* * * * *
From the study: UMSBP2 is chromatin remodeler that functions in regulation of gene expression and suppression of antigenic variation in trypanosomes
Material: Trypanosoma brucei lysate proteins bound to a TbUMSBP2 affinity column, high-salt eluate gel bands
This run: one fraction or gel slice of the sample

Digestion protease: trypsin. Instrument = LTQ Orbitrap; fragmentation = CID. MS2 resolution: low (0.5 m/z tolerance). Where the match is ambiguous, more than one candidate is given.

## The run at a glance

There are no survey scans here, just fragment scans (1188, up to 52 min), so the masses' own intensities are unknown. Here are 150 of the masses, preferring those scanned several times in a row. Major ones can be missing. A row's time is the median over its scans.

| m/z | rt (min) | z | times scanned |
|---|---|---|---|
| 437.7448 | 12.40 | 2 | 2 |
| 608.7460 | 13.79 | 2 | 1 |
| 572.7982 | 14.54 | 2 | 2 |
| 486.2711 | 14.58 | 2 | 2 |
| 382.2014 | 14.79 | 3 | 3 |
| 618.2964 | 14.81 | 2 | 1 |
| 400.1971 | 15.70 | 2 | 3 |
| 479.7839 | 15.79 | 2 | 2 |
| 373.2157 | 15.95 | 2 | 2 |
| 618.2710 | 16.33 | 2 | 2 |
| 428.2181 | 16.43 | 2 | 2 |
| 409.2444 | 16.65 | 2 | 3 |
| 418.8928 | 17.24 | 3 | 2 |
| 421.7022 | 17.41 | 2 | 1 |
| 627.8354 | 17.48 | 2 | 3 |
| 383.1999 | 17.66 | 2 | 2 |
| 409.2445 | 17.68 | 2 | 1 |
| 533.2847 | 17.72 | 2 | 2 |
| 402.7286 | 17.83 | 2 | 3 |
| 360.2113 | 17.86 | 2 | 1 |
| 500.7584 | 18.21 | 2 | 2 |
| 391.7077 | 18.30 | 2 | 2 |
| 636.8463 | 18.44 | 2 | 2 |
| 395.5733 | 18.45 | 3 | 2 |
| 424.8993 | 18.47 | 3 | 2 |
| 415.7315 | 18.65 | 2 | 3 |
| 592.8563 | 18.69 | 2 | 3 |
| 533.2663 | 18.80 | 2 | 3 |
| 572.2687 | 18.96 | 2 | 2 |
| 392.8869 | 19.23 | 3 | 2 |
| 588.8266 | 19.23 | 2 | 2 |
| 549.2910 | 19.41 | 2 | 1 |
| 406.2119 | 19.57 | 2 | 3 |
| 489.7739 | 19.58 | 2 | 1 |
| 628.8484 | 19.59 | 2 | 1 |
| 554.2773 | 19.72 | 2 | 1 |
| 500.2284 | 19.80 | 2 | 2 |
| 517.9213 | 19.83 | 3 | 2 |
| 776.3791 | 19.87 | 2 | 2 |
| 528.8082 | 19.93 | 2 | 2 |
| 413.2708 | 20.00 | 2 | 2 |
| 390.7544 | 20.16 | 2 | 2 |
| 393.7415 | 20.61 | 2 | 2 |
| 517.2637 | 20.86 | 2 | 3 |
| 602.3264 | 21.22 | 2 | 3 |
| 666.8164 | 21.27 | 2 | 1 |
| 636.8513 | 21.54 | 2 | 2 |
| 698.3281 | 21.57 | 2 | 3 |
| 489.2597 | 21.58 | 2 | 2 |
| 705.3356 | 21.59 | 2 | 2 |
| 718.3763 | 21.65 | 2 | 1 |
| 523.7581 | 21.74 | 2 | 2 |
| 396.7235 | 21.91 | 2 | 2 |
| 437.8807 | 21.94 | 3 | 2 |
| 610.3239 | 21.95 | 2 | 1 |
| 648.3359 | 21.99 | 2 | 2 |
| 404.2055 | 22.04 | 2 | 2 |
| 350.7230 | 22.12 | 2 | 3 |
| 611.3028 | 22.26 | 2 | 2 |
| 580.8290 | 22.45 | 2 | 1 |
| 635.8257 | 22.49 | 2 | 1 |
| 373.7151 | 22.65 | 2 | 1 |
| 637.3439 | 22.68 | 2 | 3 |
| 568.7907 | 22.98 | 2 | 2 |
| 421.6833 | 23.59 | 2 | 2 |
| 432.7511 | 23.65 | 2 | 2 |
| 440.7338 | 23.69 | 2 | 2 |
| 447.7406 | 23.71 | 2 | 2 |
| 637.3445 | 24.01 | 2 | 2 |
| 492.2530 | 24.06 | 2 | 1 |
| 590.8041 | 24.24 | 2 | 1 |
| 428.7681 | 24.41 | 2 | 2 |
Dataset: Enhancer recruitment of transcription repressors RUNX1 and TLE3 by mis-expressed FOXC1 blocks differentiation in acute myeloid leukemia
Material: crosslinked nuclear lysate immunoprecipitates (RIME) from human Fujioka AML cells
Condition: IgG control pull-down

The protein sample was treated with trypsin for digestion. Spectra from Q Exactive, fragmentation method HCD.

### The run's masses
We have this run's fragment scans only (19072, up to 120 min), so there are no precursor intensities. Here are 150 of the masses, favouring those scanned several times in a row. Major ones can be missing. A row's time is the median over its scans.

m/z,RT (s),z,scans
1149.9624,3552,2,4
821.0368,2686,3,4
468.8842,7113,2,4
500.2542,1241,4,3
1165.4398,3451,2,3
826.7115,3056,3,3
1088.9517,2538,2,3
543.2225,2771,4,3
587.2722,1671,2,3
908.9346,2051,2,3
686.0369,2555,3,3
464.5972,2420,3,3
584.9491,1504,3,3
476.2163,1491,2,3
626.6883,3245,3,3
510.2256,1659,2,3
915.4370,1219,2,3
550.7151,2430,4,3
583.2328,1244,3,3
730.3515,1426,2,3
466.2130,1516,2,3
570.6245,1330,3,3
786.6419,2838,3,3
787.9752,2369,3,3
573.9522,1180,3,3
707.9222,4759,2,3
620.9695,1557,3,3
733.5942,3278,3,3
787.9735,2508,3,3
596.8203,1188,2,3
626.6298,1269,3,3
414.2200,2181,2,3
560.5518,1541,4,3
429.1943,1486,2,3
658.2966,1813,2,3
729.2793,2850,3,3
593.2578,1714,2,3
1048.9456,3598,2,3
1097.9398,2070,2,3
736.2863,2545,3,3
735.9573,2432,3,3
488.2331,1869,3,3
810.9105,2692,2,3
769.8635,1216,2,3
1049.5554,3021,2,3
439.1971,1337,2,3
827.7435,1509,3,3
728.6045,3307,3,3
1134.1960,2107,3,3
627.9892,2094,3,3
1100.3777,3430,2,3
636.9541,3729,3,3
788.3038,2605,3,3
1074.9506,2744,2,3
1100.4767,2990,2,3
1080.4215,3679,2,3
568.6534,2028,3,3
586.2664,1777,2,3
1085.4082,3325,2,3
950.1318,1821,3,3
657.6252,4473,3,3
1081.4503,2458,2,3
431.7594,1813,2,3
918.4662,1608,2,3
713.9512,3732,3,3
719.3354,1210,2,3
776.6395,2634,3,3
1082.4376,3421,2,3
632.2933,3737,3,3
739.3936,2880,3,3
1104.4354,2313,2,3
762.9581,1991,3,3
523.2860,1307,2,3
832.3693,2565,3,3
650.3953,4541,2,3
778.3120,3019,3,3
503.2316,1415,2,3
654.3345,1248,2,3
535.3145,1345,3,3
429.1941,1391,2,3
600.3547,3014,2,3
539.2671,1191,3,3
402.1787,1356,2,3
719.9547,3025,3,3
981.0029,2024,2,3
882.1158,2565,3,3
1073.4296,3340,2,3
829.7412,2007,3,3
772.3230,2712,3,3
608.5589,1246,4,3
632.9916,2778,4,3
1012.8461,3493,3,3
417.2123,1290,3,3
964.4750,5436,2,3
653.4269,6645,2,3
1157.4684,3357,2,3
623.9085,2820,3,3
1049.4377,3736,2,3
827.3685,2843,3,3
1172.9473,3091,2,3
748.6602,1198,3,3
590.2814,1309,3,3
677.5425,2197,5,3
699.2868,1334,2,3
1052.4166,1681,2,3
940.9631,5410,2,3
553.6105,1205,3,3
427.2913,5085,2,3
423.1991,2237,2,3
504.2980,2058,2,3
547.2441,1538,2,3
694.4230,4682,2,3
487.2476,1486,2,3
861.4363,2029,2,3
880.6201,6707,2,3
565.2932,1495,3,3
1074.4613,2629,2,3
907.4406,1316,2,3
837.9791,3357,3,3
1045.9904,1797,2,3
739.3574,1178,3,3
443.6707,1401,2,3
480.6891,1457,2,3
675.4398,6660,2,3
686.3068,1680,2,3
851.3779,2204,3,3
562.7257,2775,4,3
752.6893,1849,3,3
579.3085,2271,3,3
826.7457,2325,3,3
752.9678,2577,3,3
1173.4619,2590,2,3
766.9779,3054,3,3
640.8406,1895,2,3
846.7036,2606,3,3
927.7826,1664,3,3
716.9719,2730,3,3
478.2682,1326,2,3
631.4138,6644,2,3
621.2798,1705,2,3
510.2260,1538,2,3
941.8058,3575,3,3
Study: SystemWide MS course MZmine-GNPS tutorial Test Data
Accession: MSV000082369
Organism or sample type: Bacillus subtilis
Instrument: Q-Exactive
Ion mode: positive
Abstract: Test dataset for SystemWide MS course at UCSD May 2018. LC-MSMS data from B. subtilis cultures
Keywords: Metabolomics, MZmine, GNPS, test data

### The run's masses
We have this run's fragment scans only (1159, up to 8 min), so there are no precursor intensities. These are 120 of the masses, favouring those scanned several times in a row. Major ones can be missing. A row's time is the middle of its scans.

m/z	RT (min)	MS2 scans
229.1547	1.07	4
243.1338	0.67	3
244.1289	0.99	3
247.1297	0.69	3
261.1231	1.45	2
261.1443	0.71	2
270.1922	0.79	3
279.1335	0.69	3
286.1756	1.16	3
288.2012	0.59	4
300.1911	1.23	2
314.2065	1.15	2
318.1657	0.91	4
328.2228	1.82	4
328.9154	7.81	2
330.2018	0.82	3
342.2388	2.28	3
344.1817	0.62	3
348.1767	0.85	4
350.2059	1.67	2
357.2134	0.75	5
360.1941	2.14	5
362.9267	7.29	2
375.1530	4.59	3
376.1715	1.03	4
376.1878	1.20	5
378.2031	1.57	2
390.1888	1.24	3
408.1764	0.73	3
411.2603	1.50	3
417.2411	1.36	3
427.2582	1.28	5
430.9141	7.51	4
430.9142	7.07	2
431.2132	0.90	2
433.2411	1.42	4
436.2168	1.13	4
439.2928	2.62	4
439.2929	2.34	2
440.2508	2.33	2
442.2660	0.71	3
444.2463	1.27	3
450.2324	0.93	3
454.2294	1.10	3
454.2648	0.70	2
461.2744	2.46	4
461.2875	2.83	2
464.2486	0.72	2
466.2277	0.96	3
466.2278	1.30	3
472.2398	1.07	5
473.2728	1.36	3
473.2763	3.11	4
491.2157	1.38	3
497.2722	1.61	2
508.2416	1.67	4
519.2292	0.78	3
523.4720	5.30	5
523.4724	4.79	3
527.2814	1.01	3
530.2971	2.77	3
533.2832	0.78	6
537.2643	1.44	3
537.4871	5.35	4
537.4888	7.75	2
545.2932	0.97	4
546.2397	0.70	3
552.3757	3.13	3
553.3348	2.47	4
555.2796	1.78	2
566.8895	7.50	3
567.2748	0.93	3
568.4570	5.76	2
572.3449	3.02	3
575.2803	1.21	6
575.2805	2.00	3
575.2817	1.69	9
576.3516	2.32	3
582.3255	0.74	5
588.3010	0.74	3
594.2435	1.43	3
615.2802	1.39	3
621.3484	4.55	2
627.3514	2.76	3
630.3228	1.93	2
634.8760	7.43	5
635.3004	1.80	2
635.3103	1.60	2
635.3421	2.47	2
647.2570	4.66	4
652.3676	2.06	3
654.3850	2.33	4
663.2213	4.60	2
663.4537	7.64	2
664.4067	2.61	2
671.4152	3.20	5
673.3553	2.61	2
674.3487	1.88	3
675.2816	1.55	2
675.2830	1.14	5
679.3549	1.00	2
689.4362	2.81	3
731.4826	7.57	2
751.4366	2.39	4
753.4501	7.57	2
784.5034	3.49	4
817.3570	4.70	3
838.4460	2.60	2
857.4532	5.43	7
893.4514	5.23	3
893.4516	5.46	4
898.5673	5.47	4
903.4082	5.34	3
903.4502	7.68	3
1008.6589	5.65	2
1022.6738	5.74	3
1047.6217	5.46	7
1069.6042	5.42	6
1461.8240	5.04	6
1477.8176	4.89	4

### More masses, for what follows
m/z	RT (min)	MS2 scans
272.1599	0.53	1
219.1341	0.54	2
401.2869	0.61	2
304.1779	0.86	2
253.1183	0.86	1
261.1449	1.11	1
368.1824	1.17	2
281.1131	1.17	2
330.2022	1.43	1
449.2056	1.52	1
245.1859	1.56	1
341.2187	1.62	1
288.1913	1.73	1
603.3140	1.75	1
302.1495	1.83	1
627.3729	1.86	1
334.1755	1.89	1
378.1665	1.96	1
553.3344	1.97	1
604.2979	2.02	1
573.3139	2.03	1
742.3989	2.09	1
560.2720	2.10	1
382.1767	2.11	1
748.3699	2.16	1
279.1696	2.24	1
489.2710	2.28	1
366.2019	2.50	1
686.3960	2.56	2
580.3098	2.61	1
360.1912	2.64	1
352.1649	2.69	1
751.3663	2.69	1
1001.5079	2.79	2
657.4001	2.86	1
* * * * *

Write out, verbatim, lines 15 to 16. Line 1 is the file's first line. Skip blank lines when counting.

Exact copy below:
| 400.1971 | 15.70 | 2 | 3 |
| 479.7839 | 15.79 | 2 | 2 |